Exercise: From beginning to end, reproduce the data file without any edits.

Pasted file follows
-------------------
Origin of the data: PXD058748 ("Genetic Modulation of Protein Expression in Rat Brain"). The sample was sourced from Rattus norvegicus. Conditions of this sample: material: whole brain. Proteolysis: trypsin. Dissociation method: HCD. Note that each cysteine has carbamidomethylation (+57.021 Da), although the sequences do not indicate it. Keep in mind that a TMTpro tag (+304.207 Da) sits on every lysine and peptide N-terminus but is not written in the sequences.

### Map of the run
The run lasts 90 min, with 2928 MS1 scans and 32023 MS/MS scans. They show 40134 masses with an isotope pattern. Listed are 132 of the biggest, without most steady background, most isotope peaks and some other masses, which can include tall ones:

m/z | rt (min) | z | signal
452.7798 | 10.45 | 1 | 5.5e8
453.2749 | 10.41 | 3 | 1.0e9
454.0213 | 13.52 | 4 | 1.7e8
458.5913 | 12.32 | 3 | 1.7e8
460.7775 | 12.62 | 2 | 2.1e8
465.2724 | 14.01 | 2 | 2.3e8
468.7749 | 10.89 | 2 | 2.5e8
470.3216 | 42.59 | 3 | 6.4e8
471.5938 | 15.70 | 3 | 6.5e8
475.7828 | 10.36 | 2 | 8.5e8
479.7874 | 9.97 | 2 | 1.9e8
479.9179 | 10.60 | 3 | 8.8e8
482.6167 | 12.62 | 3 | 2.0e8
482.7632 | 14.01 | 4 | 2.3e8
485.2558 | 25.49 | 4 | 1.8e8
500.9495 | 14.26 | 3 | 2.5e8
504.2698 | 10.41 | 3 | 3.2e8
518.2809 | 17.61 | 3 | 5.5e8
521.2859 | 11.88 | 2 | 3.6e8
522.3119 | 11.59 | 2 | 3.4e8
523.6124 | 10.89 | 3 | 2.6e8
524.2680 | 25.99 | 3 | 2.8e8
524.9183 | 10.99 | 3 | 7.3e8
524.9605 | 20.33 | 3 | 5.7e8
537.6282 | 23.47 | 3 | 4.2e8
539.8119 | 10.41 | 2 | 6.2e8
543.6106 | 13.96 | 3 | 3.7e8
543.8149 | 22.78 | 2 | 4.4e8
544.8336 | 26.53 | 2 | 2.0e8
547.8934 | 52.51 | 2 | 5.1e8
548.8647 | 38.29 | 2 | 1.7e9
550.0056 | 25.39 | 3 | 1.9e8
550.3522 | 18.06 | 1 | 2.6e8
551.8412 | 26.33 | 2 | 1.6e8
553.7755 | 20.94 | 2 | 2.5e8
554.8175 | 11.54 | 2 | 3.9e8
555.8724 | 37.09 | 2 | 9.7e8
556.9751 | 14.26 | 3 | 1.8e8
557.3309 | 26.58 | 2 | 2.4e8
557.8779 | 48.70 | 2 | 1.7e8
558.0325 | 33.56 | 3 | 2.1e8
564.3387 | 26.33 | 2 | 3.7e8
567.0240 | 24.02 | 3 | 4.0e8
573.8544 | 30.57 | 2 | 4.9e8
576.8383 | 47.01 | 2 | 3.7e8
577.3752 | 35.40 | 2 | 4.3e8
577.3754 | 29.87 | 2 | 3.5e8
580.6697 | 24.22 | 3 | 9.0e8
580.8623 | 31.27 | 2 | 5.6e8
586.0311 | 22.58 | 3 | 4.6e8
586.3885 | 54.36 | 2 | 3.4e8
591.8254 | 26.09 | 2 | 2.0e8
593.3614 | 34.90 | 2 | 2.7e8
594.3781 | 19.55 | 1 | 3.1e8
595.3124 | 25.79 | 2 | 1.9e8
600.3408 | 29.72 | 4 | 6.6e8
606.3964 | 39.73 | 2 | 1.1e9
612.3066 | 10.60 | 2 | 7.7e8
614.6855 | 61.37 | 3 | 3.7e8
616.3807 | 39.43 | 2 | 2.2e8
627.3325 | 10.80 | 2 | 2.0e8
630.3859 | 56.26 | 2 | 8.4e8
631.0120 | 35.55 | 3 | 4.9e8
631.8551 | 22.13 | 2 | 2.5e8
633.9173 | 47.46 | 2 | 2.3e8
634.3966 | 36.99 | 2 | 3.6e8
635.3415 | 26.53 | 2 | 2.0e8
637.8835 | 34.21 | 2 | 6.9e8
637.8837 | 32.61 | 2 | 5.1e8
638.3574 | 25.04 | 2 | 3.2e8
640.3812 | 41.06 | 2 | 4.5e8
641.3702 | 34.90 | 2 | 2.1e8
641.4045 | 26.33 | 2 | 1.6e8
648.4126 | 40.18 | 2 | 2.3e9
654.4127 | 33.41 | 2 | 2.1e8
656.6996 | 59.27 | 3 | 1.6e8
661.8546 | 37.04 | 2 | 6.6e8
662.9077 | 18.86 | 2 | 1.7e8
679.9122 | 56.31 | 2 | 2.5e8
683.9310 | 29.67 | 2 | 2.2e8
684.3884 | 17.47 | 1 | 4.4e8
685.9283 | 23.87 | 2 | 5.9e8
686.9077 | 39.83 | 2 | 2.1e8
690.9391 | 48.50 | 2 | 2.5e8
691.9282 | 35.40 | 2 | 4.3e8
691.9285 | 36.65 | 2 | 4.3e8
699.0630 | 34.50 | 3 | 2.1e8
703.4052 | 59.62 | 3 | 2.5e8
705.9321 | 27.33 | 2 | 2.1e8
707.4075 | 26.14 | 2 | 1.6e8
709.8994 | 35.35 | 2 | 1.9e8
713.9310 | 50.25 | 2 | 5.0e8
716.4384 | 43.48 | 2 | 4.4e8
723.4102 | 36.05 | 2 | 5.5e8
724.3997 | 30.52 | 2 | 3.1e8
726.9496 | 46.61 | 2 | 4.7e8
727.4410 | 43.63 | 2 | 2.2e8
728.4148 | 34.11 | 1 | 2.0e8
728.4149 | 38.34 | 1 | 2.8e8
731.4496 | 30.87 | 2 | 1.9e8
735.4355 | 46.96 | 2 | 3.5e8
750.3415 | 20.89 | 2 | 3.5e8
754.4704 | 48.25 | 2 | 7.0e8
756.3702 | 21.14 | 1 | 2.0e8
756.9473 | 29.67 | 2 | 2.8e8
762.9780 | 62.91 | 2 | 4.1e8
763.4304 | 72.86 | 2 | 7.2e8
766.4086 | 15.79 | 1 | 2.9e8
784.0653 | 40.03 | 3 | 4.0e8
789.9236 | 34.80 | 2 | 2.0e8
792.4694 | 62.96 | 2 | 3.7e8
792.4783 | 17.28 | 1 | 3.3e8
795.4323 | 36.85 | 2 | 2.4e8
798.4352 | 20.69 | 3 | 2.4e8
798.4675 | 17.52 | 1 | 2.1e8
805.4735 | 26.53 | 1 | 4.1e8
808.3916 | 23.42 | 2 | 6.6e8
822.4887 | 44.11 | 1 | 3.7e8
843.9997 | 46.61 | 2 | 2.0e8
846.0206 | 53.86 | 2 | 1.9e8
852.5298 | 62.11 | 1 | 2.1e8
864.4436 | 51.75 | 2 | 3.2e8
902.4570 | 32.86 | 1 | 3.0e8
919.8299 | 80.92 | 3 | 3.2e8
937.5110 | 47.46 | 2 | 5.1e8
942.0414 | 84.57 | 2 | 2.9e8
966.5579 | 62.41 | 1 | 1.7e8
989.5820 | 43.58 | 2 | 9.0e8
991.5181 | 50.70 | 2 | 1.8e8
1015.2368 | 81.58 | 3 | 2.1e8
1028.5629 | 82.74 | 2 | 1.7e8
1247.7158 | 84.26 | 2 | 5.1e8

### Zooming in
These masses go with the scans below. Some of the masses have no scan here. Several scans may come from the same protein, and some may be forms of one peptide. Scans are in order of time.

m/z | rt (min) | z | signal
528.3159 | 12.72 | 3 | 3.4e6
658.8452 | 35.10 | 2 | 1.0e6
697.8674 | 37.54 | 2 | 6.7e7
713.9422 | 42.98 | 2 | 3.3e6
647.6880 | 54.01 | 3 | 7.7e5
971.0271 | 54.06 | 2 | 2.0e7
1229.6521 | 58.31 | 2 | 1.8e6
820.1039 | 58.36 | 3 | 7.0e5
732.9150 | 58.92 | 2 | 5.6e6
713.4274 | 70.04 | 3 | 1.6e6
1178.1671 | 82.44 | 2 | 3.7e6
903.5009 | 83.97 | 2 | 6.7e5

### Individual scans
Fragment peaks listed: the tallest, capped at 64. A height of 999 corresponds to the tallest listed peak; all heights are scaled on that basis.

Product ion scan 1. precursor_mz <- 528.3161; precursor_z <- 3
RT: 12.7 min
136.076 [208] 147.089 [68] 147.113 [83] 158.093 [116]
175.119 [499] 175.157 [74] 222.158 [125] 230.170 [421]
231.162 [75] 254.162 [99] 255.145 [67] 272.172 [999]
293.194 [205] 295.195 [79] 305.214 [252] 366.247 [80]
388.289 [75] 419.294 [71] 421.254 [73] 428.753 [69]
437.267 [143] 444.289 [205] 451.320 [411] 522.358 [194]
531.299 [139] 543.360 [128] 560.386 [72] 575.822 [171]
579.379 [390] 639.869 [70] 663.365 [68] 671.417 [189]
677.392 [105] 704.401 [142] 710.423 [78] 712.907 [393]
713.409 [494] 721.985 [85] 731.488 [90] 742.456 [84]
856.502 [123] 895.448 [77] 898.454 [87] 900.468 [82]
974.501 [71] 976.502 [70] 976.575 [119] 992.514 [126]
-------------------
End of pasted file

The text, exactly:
Origin of the data: PXD058748 ("Genetic Modulation of Protein Expression in Rat Brain"). The sample was sourced from Rattus norvegicus. Conditions of this sample: material: whole brain. Proteolysis: trypsin. Dissociation method: HCD. Note that each cysteine has carbamidomethylation (+57.021 Da), although the sequences do not indicate it. Keep in mind that a TMTpro tag (+304.207 Da) sits on every lysine and peptide N-terminus but is not written in the sequences.

### Map of the run
The run lasts 90 min, with 2928 MS1 scans and 32023 MS/MS scans. They show 40134 masses with an isotope pattern. Listed are 132 of the biggest, without most steady background, most isotope peaks and some other masses, which can include tall ones:

m/z | rt (min) | z | signal
452.7798 | 10.45 | 1 | 5.5e8
453.2749 | 10.41 | 3 | 1.0e9
454.0213 | 13.52 | 4 | 1.7e8
458.5913 | 12.32 | 3 | 1.7e8
460.7775 | 12.62 | 2 | 2.1e8
465.2724 | 14.01 | 2 | 2.3e8
468.7749 | 10.89 | 2 | 2.5e8
470.3216 | 42.59 | 3 | 6.4e8
471.5938 | 15.70 | 3 | 6.5e8
475.7828 | 10.36 | 2 | 8.5e8
479.7874 | 9.97 | 2 | 1.9e8
479.9179 | 10.60 | 3 | 8.8e8
482.6167 | 12.62 | 3 | 2.0e8
482.7632 | 14.01 | 4 | 2.3e8
485.2558 | 25.49 | 4 | 1.8e8
500.9495 | 14.26 | 3 | 2.5e8
504.2698 | 10.41 | 3 | 3.2e8
518.2809 | 17.61 | 3 | 5.5e8
521.2859 | 11.88 | 2 | 3.6e8
522.3119 | 11.59 | 2 | 3.4e8
523.6124 | 10.89 | 3 | 2.6e8
524.2680 | 25.99 | 3 | 2.8e8
524.9183 | 10.99 | 3 | 7.3e8
524.9605 | 20.33 | 3 | 5.7e8
537.6282 | 23.47 | 3 | 4.2e8
539.8119 | 10.41 | 2 | 6.2e8
543.6106 | 13.96 | 3 | 3.7e8
543.8149 | 22.78 | 2 | 4.4e8
544.8336 | 26.53 | 2 | 2.0e8
547.8934 | 52.51 | 2 | 5.1e8
548.8647 | 38.29 | 2 | 1.7e9
550.0056 | 25.39 | 3 | 1.9e8
550.3522 | 18.06 | 1 | 2.6e8
551.8412 | 26.33 | 2 | 1.6e8
553.7755 | 20.94 | 2 | 2.5e8
554.8175 | 11.54 | 2 | 3.9e8
555.8724 | 37.09 | 2 | 9.7e8
556.9751 | 14.26 | 3 | 1.8e8
557.3309 | 26.58 | 2 | 2.4e8
557.8779 | 48.70 | 2 | 1.7e8
558.0325 | 33.56 | 3 | 2.1e8
564.3387 | 26.33 | 2 | 3.7e8
567.0240 | 24.02 | 3 | 4.0e8
573.8544 | 30.57 | 2 | 4.9e8
576.8383 | 47.01 | 2 | 3.7e8
577.3752 | 35.40 | 2 | 4.3e8
577.3754 | 29.87 | 2 | 3.5e8
580.6697 | 24.22 | 3 | 9.0e8
580.8623 | 31.27 | 2 | 5.6e8
586.0311 | 22.58 | 3 | 4.6e8
586.3885 | 54.36 | 2 | 3.4e8
591.8254 | 26.09 | 2 | 2.0e8
593.3614 | 34.90 | 2 | 2.7e8
594.3781 | 19.55 | 1 | 3.1e8
595.3124 | 25.79 | 2 | 1.9e8
600.3408 | 29.72 | 4 | 6.6e8
606.3964 | 39.73 | 2 | 1.1e9
612.3066 | 10.60 | 2 | 7.7e8
614.6855 | 61.37 | 3 | 3.7e8
616.3807 | 39.43 | 2 | 2.2e8
627.3325 | 10.80 | 2 | 2.0e8
630.3859 | 56.26 | 2 | 8.4e8
631.0120 | 35.55 | 3 | 4.9e8
631.8551 | 22.13 | 2 | 2.5e8
633.9173 | 47.46 | 2 | 2.3e8
634.3966 | 36.99 | 2 | 3.6e8
635.3415 | 26.53 | 2 | 2.0e8
637.8835 | 34.21 | 2 | 6.9e8
637.8837 | 32.61 | 2 | 5.1e8
638.3574 | 25.04 | 2 | 3.2e8
640.3812 | 41.06 | 2 | 4.5e8
641.3702 | 34.90 | 2 | 2.1e8
641.4045 | 26.33 | 2 | 1.6e8
648.4126 | 40.18 | 2 | 2.3e9
654.4127 | 33.41 | 2 | 2.1e8
656.6996 | 59.27 | 3 | 1.6e8
661.8546 | 37.04 | 2 | 6.6e8
662.9077 | 18.86 | 2 | 1.7e8
679.9122 | 56.31 | 2 | 2.5e8
683.9310 | 29.67 | 2 | 2.2e8
684.3884 | 17.47 | 1 | 4.4e8
685.9283 | 23.87 | 2 | 5.9e8
686.9077 | 39.83 | 2 | 2.1e8
690.9391 | 48.50 | 2 | 2.5e8
691.9282 | 35.40 | 2 | 4.3e8
691.9285 | 36.65 | 2 | 4.3e8
699.0630 | 34.50 | 3 | 2.1e8
703.4052 | 59.62 | 3 | 2.5e8
705.9321 | 27.33 | 2 | 2.1e8
707.4075 | 26.14 | 2 | 1.6e8
709.8994 | 35.35 | 2 | 1.9e8
713.9310 | 50.25 | 2 | 5.0e8
716.4384 | 43.48 | 2 | 4.4e8
723.4102 | 36.05 | 2 | 5.5e8
724.3997 | 30.52 | 2 | 3.1e8
726.9496 | 46.61 | 2 | 4.7e8
727.4410 | 43.63 | 2 | 2.2e8
728.4148 | 34.11 | 1 | 2.0e8
728.4149 | 38.34 | 1 | 2.8e8
731.4496 | 30.87 | 2 | 1.9e8
735.4355 | 46.96 | 2 | 3.5e8
750.3415 | 20.89 | 2 | 3.5e8
754.4704 | 48.25 | 2 | 7.0e8
756.3702 | 21.14 | 1 | 2.0e8
756.9473 | 29.67 | 2 | 2.8e8
762.9780 | 62.91 | 2 | 4.1e8
763.4304 | 72.86 | 2 | 7.2e8
766.4086 | 15.79 | 1 | 2.9e8
784.0653 | 40.03 | 3 | 4.0e8
789.9236 | 34.80 | 2 | 2.0e8
792.4694 | 62.96 | 2 | 3.7e8
792.4783 | 17.28 | 1 | 3.3e8
795.4323 | 36.85 | 2 | 2.4e8
798.4352 | 20.69 | 3 | 2.4e8
798.4675 | 17.52 | 1 | 2.1e8
805.4735 | 26.53 | 1 | 4.1e8
808.3916 | 23.42 | 2 | 6.6e8
822.4887 | 44.11 | 1 | 3.7e8
843.9997 | 46.61 | 2 | 2.0e8
846.0206 | 53.86 | 2 | 1.9e8
852.5298 | 62.11 | 1 | 2.1e8
864.4436 | 51.75 | 2 | 3.2e8
902.4570 | 32.86 | 1 | 3.0e8
919.8299 | 80.92 | 3 | 3.2e8
937.5110 | 47.46 | 2 | 5.1e8
942.0414 | 84.57 | 2 | 2.9e8
966.5579 | 62.41 | 1 | 1.7e8
989.5820 | 43.58 | 2 | 9.0e8
991.5181 | 50.70 | 2 | 1.8e8
1015.2368 | 81.58 | 3 | 2.1e8
1028.5629 | 82.74 | 2 | 1.7e8
1247.7158 | 84.26 | 2 | 5.1e8

### Zooming in
These masses go with the scans below. Some of the masses have no scan here. Several scans may come from the same protein, and some may be forms of one peptide. Scans are in order of time.

m/z | rt (min) | z | signal
528.3159 | 12.72 | 3 | 3.4e6
658.8452 | 35.10 | 2 | 1.0e6
697.8674 | 37.54 | 2 | 6.7e7
713.9422 | 42.98 | 2 | 3.3e6
647.6880 | 54.01 | 3 | 7.7e5
971.0271 | 54.06 | 2 | 2.0e7
1229.6521 | 58.31 | 2 | 1.8e6
820.1039 | 58.36 | 3 | 7.0e5
732.9150 | 58.92 | 2 | 5.6e6
713.4274 | 70.04 | 3 | 1.6e6
1178.1671 | 82.44 | 2 | 3.7e6
903.5009 | 83.97 | 2 | 6.7e5

### Individual scans
Fragment peaks listed: the tallest, capped at 64. A height of 999 corresponds to the tallest listed peak; all heights are scaled on that basis.

Product ion scan 1. precursor_mz <- 528.3161; precursor_z <- 3
RT: 12.7 min
136.076 [208] 147.089 [68] 147.113 [83] 158.093 [116]
175.119 [499] 175.157 [74] 222.158 [125] 230.170 [421]
231.162 [75] 254.162 [99] 255.145 [67] 272.172 [999]
293.194 [205] 295.195 [79] 305.214 [252] 366.247 [80]
388.289 [75] 419.294 [71] 421.254 [73] 428.753 [69]
437.267 [143] 444.289 [205] 451.320 [411] 522.358 [194]
531.299 [139] 543.360 [128] 560.386 [72] 575.822 [171]
579.379 [390] 639.869 [70] 663.365 [68] 671.417 [189]
677.392 [105] 704.401 [142] 710.423 [78] 712.907 [393]
713.409 [494] 721.985 [85] 731.488 [90] 742.456 [84]
856.502 [123] 895.448 [77] 898.454 [87] 900.468 [82]
974.501 [71] 976.502 [70] 976.575 [119] 992.514 [126]